Deep learning is one of the forms of artificial intelligence. According to Yann Le CUN, it is a crossroads between several fields of knowledge: neuroscience, mathematics and technical progress. 

Why deep? 

Deep learning is composed in the same way as our brain, i.e. with several layers of neurons. The information will then pass through the different layers of information stored in memory. This makes it possible to analyse different solutions or solve problems. However, it functions more intensively than a human being because the number of neuronal layers is much greater (20 or more). The human being has 6 layers of neurons. Deep learning is therefore an artificial neural network.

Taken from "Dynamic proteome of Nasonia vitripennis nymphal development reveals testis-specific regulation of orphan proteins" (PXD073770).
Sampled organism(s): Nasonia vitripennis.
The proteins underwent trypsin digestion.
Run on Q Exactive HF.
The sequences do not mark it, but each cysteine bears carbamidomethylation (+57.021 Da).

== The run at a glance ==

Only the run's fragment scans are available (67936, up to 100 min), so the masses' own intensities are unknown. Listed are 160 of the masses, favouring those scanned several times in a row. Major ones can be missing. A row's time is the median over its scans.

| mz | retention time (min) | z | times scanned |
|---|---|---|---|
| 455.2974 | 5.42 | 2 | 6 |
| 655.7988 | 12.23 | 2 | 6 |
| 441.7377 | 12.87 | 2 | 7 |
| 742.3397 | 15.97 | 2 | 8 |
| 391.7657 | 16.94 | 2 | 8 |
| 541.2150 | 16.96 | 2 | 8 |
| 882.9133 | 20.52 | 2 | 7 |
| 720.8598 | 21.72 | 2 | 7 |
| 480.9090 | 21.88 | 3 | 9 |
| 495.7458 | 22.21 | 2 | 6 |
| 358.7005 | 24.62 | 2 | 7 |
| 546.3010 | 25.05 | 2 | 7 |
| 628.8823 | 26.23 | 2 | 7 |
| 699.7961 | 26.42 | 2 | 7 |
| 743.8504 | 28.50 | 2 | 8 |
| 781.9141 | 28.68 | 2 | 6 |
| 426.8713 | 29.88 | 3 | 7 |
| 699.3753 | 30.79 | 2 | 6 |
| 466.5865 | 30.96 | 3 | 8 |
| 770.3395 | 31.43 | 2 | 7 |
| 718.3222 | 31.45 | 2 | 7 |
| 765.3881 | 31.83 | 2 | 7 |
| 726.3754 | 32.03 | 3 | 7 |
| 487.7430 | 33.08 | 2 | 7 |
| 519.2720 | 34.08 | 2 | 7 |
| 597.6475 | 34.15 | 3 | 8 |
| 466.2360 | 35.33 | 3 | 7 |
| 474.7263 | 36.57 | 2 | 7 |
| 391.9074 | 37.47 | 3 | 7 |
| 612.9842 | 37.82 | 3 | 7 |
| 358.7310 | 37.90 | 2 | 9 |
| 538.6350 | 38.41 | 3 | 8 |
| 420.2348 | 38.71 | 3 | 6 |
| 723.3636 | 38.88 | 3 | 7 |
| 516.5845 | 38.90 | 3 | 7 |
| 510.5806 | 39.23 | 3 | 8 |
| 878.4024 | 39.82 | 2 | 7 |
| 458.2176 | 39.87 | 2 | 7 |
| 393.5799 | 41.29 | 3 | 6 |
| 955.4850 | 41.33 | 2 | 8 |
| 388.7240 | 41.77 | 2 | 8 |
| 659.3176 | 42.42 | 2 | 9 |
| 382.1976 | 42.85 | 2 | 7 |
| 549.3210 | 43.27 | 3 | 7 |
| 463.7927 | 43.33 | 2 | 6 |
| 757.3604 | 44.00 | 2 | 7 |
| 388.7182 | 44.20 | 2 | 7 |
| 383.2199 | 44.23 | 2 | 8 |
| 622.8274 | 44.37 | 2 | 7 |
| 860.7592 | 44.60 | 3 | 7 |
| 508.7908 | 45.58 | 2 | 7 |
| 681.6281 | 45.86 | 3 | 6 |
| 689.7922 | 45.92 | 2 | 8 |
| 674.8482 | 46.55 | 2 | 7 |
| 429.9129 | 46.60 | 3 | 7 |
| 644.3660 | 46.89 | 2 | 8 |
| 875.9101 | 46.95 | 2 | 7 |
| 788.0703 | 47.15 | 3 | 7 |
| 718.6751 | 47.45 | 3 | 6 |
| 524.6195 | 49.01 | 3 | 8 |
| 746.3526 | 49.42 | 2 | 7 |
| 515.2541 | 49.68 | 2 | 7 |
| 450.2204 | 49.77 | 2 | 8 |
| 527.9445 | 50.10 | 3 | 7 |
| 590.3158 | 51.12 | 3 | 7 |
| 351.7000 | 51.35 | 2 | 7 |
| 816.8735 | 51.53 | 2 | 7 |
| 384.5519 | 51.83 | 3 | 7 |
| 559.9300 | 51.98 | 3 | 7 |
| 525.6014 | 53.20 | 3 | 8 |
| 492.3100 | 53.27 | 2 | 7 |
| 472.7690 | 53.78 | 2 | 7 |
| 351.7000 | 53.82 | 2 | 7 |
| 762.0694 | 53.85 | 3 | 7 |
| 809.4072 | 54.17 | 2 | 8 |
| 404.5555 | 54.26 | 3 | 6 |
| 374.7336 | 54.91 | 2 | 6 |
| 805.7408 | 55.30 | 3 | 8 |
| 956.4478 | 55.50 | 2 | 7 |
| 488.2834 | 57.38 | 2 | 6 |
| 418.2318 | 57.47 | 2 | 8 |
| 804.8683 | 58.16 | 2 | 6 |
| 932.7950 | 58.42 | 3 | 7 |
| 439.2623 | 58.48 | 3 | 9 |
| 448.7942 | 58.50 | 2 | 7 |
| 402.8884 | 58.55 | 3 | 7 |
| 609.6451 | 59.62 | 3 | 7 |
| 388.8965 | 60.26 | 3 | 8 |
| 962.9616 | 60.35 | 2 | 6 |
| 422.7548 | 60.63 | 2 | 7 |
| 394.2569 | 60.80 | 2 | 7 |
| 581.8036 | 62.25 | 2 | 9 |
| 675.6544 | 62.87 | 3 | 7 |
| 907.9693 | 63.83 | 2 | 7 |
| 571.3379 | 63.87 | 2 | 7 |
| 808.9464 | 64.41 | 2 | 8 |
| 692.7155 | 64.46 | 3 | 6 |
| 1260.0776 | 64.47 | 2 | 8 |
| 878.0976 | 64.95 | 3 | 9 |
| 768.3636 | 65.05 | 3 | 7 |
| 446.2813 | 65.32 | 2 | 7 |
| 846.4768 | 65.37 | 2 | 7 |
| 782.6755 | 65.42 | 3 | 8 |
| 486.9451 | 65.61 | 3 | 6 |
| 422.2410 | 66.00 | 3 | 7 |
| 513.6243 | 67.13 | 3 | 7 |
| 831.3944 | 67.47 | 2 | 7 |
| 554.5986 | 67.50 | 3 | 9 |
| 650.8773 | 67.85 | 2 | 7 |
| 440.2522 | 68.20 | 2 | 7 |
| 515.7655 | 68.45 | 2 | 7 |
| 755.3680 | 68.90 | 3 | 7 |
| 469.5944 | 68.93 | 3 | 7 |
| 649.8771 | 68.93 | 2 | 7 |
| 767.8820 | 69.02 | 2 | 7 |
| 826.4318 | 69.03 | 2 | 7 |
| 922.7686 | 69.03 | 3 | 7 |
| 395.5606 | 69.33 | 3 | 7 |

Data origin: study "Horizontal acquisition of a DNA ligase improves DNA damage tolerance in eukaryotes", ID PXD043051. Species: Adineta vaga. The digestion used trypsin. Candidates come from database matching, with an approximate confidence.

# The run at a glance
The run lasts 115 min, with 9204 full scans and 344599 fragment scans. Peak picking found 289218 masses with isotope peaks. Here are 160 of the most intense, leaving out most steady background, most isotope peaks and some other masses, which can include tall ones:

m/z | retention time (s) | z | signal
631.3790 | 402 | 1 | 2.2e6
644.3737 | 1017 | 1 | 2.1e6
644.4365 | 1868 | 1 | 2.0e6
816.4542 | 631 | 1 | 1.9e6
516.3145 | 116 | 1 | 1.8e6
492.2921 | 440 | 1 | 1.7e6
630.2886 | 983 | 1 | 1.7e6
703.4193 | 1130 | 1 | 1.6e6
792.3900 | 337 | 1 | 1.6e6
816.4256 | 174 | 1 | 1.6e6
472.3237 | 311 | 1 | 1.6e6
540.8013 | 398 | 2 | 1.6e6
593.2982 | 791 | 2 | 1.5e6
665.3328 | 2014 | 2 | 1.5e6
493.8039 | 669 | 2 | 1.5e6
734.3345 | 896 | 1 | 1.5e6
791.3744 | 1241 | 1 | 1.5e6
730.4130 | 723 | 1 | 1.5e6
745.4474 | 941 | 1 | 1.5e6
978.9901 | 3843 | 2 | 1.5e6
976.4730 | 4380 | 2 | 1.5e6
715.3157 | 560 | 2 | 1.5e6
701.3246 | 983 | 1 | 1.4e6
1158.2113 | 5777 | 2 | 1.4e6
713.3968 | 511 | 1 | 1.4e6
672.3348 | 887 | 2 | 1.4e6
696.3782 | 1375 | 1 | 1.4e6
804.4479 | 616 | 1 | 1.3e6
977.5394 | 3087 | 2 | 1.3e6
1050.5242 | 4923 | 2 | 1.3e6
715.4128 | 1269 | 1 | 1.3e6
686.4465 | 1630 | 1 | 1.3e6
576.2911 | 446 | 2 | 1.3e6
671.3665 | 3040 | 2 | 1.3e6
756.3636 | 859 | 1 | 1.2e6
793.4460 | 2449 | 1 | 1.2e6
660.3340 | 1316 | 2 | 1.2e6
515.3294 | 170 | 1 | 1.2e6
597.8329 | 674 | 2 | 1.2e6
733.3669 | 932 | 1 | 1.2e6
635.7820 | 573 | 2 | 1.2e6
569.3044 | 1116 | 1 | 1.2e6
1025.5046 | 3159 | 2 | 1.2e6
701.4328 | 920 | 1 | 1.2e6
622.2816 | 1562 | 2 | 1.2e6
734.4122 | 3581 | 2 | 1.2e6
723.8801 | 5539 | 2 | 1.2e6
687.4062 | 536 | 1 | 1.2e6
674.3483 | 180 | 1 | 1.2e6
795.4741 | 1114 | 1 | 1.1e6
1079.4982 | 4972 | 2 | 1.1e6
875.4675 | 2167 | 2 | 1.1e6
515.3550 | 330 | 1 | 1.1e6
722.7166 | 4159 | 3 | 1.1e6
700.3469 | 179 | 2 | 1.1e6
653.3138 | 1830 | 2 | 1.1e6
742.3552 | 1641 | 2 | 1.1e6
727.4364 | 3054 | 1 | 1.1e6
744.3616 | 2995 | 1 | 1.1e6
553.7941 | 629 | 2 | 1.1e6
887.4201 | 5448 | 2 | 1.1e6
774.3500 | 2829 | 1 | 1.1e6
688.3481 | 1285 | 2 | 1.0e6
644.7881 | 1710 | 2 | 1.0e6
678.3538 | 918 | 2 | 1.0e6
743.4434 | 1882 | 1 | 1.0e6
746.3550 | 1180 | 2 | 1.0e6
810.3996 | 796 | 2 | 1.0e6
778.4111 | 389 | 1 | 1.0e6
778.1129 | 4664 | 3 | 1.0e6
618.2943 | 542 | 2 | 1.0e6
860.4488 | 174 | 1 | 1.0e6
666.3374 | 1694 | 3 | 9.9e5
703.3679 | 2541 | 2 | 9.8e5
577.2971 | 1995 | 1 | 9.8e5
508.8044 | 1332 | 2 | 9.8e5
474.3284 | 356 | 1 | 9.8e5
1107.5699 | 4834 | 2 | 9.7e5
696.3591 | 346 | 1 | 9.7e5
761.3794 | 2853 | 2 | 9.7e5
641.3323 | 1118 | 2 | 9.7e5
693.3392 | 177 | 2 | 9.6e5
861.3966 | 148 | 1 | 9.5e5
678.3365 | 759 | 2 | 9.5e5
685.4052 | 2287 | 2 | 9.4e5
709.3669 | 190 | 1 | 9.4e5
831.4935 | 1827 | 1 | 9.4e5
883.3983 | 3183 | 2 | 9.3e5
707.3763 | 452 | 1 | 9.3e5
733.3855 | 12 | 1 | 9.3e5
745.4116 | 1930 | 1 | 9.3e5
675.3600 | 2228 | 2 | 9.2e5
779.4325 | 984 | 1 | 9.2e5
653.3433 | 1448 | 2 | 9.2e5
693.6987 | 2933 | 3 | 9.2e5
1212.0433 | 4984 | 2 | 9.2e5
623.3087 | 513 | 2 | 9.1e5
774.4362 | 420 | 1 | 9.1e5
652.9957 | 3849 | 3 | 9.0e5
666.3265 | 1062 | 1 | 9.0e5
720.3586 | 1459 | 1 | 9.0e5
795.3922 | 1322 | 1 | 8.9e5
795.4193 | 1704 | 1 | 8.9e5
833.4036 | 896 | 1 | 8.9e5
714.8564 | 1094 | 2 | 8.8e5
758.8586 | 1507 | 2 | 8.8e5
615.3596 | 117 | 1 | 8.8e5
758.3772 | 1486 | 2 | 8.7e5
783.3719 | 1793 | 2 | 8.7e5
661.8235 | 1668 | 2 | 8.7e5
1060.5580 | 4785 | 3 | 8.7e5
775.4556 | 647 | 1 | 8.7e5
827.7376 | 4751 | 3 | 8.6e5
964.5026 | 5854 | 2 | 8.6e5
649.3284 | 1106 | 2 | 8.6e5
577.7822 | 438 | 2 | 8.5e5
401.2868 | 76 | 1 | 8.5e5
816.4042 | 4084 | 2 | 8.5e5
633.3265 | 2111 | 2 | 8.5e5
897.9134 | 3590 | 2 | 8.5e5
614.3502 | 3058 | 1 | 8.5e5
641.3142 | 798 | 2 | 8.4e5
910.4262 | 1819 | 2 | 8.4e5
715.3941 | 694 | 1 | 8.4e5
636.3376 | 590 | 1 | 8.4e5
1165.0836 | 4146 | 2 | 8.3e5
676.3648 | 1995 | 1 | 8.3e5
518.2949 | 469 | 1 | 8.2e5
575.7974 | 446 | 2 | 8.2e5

Where is it? 

Deep learning is already present in our daily lives, for example in facial recognition (your mobile phone) or in language processing (translation). It is the number of layers of neurons that will allow us to be more and more precise. But before they completely invade our daily lives, we need to train these machines. It is important that these machines see the world as we humans do, in order to build intelligent systems. To do this, the machine will be given thousands of data and will have to learn to recognise them. After this phase, the machine will be able to learn by itself. 

We are living in the glory days of deep learning, but this method has been around for many years. The first artificial neural network was created in 1951 by Minsky and Edmonds (Harvard University). But the concept was developed by Alan Turing in the 1950s, notably with the famous Enigma machine (see the film “Imitation Game”)